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Theme: Inclusion and Collaboration Theme: Inclusion and Collaboration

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Tendon Injuries Associated With Radiofrequency Ablation For Wrist Denervation
Shailesh Agarwal, MD; Phillip Troy Henning, DO; Steven C. Haase, MD
University of Michigan Health System, Ann Arbor, MI

Introduction: Partial wrist denervation is a reasonable option for some patients with chronic wrist pain. Radiofrequency ablation is a method of minimally invasive tissue destruction which can target nerves responsible for chronic pain. Using this technique, tissue is heated by directing energy to a focused site. The probe delivering this energy can be introduced through cannulated needles which are directed towards the site of interest using fluoroscopic or ultrasound guidance. We report on 4 cases where this technology was used to ablate the posterior interosseous nerve to treat chronic wrist pain.

Methods: Four patients with chronic wrist pain who had previously reported resolution of symptoms with local anesthetic block of the posterior interosseous nerve were included in our experience. Patients gave informed consent for the RFA procedure; IRB approval was not required for this study. Immediately prior to RFA, an ultrasound-guided injection of 1% lidocaine was used to anesthetize the skin and soft tissues down to and around the PIN at the level of the distal radius. The probe was used to ablate at 80 degrees Celsius for either 150 seconds (Cases 1 & 2) or 90 seconds (Cases 3 & 4). Following ablation, triamcinolone was injected around the nerve to help minimize post-procedure pain.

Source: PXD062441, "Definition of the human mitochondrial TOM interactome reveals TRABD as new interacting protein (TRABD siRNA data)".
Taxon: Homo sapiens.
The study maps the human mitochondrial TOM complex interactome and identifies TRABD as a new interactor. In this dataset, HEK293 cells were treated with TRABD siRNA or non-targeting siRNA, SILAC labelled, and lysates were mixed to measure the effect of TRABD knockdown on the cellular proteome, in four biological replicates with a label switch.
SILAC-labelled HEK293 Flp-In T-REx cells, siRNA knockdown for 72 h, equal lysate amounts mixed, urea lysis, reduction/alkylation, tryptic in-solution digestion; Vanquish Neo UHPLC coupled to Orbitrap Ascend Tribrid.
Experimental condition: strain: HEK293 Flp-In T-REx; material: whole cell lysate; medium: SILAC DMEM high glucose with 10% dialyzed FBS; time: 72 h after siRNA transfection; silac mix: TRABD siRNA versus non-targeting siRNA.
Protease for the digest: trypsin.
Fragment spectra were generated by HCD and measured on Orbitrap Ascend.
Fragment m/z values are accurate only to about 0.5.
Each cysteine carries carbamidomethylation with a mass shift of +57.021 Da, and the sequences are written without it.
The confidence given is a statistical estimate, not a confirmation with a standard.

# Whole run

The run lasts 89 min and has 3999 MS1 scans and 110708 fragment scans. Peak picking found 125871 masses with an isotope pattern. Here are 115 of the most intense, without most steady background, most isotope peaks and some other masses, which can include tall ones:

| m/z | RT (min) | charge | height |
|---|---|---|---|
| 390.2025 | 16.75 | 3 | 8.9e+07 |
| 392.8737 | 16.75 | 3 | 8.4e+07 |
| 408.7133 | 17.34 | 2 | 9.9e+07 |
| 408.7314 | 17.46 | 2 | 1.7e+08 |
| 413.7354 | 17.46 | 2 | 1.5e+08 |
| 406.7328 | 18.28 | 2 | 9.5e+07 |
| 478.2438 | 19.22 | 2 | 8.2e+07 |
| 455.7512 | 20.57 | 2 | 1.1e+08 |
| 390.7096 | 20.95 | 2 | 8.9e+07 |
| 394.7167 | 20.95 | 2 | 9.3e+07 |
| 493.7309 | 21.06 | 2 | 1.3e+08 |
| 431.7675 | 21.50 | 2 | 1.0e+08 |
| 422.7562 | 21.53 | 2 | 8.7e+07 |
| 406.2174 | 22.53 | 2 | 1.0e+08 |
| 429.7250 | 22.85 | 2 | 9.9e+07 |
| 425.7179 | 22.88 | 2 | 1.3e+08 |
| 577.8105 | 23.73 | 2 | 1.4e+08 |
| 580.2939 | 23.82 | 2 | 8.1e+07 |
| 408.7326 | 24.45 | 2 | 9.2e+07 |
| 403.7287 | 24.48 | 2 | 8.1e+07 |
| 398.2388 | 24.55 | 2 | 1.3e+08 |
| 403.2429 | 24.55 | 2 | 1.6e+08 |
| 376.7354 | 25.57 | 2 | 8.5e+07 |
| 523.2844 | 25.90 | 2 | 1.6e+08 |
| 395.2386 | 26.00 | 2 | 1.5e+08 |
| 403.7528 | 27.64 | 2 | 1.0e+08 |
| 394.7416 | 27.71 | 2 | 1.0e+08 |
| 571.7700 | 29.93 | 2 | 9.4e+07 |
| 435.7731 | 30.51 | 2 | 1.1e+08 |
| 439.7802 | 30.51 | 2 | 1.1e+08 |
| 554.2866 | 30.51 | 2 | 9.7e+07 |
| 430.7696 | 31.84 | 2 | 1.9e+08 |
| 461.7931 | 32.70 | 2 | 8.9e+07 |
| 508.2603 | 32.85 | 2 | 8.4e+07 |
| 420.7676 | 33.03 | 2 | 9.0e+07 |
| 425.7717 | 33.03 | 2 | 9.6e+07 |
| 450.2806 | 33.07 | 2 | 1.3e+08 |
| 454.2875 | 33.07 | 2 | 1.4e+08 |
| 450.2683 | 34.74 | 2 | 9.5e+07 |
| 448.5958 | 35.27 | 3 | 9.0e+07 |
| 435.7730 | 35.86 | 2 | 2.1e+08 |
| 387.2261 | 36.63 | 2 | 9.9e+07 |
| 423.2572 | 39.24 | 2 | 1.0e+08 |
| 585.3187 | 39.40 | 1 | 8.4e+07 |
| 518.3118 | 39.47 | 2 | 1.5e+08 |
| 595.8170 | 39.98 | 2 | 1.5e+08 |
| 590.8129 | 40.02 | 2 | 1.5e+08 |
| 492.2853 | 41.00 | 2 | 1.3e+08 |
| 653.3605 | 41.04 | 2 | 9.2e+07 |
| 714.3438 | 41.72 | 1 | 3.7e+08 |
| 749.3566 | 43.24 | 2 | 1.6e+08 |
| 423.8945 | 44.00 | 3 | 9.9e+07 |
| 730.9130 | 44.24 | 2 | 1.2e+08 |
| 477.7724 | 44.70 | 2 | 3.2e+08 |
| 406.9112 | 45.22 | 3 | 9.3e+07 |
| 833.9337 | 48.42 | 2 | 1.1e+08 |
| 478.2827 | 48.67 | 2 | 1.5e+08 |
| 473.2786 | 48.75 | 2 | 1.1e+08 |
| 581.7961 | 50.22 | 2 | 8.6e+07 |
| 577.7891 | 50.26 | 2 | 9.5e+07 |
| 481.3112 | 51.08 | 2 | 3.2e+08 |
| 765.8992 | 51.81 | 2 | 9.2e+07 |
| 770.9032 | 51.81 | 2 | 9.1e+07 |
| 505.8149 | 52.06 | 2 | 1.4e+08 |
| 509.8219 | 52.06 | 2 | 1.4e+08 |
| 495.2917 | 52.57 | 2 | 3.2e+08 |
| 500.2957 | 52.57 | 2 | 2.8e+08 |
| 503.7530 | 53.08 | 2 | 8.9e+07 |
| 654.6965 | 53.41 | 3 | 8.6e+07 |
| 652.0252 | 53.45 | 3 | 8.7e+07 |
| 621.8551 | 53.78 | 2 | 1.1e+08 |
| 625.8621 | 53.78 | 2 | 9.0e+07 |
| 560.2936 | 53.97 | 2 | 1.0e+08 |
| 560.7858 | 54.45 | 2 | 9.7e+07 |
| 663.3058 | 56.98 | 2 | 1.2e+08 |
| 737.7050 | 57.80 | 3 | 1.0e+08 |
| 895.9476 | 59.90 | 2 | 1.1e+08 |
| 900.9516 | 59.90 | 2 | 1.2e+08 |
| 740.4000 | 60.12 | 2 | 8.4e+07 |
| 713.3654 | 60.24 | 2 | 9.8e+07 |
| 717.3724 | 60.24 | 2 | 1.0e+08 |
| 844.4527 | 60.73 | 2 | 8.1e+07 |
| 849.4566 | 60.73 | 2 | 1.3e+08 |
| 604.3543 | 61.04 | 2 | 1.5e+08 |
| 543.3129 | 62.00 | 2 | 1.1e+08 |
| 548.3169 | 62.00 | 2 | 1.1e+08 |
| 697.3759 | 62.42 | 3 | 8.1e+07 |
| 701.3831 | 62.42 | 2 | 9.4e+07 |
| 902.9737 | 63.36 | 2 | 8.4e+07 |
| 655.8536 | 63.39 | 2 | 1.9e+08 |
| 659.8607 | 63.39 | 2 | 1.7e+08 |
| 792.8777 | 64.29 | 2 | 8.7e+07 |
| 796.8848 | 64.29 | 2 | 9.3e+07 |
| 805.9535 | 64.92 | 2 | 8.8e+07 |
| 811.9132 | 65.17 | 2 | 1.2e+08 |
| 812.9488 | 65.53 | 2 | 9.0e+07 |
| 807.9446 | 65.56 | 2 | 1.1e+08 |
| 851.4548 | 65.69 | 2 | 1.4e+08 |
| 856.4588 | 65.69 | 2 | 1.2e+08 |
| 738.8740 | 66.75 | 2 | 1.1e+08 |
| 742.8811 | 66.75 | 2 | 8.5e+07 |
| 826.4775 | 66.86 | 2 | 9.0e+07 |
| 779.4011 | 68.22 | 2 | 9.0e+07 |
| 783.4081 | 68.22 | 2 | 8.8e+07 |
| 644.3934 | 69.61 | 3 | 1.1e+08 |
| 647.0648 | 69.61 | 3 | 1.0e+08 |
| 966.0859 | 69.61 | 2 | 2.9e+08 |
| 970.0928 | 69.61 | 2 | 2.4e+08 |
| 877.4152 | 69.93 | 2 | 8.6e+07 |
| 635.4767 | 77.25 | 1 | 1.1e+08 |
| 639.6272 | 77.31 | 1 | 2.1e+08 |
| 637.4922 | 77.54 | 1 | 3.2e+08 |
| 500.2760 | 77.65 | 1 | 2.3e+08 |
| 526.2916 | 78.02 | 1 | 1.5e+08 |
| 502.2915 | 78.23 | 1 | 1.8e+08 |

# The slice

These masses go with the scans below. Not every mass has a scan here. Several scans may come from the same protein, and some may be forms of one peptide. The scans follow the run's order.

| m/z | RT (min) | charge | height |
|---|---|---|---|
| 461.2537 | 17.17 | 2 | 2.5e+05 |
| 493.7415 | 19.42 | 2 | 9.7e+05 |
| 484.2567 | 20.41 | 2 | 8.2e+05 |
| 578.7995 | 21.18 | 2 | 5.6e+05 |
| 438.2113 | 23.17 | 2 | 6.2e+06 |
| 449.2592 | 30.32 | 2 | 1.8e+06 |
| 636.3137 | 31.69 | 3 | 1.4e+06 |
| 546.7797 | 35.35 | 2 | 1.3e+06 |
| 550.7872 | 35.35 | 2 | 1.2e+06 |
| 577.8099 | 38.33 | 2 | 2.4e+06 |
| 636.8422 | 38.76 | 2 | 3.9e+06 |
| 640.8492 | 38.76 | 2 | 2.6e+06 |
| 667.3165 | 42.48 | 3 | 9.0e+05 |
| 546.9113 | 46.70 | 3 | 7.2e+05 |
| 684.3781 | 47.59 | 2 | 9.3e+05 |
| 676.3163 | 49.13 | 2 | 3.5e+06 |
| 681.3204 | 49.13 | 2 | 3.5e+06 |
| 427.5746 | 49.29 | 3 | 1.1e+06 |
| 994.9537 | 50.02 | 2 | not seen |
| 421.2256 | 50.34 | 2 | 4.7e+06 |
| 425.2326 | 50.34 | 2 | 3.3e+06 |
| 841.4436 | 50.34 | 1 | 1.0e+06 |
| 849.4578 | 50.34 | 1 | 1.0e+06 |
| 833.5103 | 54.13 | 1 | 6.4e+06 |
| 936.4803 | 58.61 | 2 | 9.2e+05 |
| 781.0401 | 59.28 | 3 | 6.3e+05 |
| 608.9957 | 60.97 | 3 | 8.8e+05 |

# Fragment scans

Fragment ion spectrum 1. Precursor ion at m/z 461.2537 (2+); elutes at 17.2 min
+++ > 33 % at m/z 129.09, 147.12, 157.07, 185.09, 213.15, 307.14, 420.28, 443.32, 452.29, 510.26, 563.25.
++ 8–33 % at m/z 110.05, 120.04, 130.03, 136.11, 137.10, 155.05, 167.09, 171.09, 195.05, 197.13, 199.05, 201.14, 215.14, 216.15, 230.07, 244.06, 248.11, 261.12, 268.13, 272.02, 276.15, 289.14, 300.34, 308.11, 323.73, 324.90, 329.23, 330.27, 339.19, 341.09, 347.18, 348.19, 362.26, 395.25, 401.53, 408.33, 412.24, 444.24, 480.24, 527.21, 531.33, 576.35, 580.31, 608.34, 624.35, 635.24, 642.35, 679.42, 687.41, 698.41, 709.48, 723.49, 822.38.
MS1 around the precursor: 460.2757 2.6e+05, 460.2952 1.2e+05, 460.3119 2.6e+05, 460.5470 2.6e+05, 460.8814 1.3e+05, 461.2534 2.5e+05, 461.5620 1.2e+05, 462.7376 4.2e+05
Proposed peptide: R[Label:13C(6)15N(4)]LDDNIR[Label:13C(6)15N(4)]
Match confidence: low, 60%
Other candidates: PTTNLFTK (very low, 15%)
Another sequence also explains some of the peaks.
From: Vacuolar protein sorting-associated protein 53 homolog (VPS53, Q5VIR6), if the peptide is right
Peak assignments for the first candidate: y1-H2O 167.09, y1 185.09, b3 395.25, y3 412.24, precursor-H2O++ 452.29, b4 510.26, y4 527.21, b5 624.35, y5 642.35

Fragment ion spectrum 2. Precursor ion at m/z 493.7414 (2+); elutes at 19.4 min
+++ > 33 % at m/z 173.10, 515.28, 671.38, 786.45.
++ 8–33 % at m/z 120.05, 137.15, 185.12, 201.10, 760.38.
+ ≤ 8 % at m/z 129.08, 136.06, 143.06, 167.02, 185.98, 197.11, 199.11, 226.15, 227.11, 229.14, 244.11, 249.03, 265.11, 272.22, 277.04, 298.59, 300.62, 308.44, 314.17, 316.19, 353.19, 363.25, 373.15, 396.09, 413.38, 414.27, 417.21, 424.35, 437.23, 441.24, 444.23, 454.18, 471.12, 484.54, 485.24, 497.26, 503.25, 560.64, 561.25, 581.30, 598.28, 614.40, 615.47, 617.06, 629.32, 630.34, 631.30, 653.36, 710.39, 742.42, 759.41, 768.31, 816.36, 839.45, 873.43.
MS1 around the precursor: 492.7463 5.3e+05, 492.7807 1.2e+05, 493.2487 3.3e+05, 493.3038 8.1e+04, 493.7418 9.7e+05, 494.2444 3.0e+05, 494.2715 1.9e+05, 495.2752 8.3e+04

Results: Radiofrequency ablation of the posterior interosseous nerve provided only short-term pain relief, never lasting more than a few months. Adverse events, specifically ruptures of the EPL (n=2) and EIP (n=1), were sustained in three of the four patients during follow-up. Recurrence of pain was noted in three patients. Additional surgical procedures were required in all patients.

Conclusions: Based on our experience, radiofrequency ablation of the posterior interosseous nerve is neither safe nor effective using current instrumentation available. Further improvements are required to reduce injury to collateral structures.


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